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Br J Pharmacol. 2011 Apr;162(7):1453-69. doi: 10.1111/j.1476-5381.2010.01147.x.

Chemokine receptor CCR5: from AIDS to atherosclerosis.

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Clinical Pharmacology Unit, University of Cambridge, Centre for Clinical Investigation, Addenbrooke's Hospital, Cambridge, UK.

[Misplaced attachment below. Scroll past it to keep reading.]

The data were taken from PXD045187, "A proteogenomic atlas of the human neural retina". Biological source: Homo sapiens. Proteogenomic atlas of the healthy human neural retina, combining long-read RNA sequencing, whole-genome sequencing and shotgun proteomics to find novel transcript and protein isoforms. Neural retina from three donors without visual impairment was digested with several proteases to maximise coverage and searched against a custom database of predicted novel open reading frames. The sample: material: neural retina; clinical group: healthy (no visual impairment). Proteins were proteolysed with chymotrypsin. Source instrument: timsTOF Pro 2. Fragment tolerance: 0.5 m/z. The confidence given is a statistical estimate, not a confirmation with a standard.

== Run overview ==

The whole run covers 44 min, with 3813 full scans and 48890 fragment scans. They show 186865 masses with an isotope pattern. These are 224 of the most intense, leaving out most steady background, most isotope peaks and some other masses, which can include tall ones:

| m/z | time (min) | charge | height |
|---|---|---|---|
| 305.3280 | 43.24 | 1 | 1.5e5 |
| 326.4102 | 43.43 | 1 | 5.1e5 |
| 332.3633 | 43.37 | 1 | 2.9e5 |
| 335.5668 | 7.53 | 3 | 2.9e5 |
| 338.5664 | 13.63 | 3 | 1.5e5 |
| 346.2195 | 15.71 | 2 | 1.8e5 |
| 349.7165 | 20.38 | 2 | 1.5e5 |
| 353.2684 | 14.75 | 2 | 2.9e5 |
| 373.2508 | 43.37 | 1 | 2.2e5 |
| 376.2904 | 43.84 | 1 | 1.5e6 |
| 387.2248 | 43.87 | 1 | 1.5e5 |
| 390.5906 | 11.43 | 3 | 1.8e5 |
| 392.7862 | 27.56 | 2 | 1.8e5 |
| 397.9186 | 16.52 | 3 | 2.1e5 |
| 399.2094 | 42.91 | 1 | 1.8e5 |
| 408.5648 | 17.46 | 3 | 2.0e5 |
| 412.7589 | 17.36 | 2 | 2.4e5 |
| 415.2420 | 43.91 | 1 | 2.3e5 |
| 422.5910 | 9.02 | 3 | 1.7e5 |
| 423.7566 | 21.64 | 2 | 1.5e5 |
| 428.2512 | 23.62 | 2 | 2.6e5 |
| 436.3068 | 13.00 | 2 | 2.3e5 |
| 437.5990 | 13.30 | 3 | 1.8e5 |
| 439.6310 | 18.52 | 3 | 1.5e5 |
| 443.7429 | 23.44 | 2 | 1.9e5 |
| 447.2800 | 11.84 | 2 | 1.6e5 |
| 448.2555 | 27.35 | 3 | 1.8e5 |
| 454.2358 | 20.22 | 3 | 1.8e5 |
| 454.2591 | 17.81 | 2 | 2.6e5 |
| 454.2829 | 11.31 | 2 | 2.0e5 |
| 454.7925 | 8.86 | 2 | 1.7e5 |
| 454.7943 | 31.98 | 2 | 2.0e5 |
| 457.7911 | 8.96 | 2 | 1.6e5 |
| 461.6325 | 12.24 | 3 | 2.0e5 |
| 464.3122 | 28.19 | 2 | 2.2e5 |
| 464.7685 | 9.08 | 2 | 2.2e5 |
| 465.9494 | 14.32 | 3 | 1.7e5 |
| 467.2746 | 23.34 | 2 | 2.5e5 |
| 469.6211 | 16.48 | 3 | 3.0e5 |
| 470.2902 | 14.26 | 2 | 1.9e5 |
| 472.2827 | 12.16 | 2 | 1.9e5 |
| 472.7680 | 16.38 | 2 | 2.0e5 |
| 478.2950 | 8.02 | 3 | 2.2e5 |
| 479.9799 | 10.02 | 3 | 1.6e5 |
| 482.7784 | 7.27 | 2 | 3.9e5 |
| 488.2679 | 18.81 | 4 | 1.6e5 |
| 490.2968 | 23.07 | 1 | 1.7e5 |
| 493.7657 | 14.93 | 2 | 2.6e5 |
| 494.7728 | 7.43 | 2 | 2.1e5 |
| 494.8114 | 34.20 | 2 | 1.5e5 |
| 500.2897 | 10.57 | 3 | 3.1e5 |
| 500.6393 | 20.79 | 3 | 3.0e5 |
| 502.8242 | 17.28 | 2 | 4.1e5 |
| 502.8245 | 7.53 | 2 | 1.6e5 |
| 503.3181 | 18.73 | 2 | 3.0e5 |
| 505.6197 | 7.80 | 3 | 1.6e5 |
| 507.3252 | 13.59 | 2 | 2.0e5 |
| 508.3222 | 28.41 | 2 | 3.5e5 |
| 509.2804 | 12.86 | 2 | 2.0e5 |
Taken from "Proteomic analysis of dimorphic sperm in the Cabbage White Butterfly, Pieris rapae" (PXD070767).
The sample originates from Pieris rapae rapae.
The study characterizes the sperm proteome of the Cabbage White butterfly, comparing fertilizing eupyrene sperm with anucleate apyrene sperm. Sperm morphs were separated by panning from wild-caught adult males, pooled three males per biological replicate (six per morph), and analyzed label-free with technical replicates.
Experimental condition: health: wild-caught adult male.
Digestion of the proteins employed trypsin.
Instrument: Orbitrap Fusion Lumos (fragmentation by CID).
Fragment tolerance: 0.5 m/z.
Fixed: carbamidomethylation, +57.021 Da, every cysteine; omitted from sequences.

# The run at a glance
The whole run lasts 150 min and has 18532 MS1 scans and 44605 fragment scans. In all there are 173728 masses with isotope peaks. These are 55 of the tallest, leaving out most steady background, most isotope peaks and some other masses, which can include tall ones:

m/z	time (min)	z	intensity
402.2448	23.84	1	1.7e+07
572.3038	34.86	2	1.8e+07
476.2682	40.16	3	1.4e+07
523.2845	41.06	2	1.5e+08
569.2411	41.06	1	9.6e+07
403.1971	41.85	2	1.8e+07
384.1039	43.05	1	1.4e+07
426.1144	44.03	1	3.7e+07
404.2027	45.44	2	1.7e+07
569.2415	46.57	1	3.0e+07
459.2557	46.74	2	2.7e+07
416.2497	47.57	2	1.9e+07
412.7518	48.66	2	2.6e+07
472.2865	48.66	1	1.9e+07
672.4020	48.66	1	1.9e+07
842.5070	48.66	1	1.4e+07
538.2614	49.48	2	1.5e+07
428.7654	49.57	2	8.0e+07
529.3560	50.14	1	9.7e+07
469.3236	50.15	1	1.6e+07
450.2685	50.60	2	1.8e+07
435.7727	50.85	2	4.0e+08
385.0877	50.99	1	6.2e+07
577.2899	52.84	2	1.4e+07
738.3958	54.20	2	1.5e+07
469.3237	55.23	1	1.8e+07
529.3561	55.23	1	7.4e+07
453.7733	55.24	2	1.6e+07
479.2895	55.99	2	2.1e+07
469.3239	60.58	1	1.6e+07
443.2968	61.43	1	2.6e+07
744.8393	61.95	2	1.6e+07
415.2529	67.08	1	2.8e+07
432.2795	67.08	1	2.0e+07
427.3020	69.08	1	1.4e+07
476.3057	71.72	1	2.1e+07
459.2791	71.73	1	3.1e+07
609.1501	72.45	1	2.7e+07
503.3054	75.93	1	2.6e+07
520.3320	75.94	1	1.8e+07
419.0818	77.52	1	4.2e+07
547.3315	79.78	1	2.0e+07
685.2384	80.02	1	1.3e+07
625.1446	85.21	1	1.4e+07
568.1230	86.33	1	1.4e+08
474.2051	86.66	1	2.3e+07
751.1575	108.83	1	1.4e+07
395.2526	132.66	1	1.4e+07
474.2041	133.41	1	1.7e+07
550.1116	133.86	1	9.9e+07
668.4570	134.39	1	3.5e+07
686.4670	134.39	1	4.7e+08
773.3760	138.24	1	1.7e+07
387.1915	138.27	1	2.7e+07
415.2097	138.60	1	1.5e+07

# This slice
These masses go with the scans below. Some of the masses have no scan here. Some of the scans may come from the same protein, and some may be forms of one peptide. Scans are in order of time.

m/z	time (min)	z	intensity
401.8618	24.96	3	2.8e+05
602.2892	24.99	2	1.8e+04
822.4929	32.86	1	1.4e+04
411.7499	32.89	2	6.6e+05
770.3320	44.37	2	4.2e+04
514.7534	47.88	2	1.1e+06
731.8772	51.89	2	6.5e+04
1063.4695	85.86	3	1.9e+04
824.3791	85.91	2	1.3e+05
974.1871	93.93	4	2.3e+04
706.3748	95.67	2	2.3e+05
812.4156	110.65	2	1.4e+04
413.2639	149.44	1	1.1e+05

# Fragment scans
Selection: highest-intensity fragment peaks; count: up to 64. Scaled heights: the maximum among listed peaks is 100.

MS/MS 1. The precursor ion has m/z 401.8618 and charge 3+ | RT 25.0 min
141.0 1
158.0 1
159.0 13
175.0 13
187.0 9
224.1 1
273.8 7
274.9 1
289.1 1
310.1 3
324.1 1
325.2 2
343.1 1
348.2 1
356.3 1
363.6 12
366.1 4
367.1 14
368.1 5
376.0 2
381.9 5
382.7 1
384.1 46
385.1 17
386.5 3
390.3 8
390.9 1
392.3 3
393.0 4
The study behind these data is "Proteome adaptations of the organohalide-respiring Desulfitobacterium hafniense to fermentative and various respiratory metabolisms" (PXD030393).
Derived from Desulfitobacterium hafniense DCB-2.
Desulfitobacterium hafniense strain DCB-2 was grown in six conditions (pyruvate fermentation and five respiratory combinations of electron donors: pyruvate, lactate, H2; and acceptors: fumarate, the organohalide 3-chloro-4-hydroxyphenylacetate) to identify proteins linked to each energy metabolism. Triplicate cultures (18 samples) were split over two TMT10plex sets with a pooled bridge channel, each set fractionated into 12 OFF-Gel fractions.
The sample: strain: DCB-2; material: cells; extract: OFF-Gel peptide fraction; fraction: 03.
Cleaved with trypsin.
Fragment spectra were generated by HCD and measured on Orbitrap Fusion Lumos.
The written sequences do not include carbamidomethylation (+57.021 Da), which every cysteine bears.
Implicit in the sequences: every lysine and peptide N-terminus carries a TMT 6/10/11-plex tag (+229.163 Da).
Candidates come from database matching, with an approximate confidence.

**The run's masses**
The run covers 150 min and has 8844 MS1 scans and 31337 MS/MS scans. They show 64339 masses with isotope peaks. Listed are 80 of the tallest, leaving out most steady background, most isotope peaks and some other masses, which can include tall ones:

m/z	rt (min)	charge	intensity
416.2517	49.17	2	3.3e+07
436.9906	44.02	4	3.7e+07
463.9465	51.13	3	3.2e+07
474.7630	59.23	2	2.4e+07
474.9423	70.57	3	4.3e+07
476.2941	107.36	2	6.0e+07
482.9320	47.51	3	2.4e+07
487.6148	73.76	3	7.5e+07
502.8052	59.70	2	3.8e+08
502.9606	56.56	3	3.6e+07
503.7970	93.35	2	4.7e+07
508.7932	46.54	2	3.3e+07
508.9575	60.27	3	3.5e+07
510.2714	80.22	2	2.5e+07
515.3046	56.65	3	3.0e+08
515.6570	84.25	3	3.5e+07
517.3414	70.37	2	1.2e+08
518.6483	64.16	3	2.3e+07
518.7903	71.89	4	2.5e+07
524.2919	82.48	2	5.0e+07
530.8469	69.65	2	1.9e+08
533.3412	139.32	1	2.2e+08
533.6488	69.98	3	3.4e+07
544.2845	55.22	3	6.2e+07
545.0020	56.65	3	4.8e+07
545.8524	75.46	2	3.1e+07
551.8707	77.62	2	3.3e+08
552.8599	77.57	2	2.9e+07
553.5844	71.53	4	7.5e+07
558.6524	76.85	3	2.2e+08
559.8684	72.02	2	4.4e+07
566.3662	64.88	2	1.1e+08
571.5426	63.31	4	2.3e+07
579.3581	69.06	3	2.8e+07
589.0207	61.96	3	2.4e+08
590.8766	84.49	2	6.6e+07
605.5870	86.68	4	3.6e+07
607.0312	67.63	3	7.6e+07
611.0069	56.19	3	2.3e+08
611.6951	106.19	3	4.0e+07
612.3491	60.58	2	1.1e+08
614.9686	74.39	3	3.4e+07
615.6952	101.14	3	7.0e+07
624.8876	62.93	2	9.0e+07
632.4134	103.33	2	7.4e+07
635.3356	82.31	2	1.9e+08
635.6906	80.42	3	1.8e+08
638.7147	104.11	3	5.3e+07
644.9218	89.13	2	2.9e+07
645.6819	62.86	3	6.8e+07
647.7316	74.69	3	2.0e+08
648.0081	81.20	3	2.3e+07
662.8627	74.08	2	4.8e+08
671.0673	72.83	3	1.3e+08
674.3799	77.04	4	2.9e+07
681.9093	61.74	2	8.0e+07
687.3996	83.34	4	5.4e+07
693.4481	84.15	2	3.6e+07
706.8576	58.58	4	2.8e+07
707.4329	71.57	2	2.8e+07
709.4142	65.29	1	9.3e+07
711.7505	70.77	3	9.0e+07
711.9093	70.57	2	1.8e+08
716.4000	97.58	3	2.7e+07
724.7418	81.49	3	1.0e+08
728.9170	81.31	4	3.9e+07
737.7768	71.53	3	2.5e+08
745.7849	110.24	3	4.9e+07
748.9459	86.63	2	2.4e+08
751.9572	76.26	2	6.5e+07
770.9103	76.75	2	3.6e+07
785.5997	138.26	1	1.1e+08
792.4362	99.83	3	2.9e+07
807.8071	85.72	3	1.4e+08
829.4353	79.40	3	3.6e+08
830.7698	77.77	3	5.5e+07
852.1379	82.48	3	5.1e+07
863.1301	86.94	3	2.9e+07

There is increasing recognition of an important contribution of chemokines and their receptors in the pathology of atherosclerosis and related cardiovascular disease. The chemokine receptor CCR5 was initially known for its role as a co-receptor for HIV infection of macrophages and is the target of the recently approved CCR5 antagonist maraviroc. However, evidence is now emerging supporting a role for CCR5 and its ligands CCL3 (MIP-1α), CCL4 (MIP-1β) and CCL5 (RANTES) in the initiation and progression of atherosclerosis. Specifically, the CCR5 deletion polymorphism CCR5delta32, which confers resistance to HIV infection, has been associated with a reduced risk of cardiovascular disease and both CCR5 antagonism and gene deletion reduce atherosclerosis in mouse models of the disease. Antagonism of CCL5 has also been shown to reduce atherosclerotic burden in these animal models. Crucially, CCR5 and its ligands CCL3, CCL4 and CCL5 have been identified in human and mouse vasculature and have been detected in human atherosclerotic plaque. Not unexpectedly, CC chemokines have also been linked to saphenous vein graft disease, which shares similarity to native vessel atherosclerosis. Distinct roles for chemokine-receptor systems in atherogenesis have been proposed, with CCR5 likely to be critical in recruitment of monocytes to developing plaques. With an increased burden of cardiovascular disease observed in HIV-infected individuals, the potential cardiovascular-protective effects of drugs that target the CCR5 receptor warrant greater attention. The availability of clinically validated antagonists such as maraviroc currently provides an advantage for targeting of CCR5 over other chemokine receptors.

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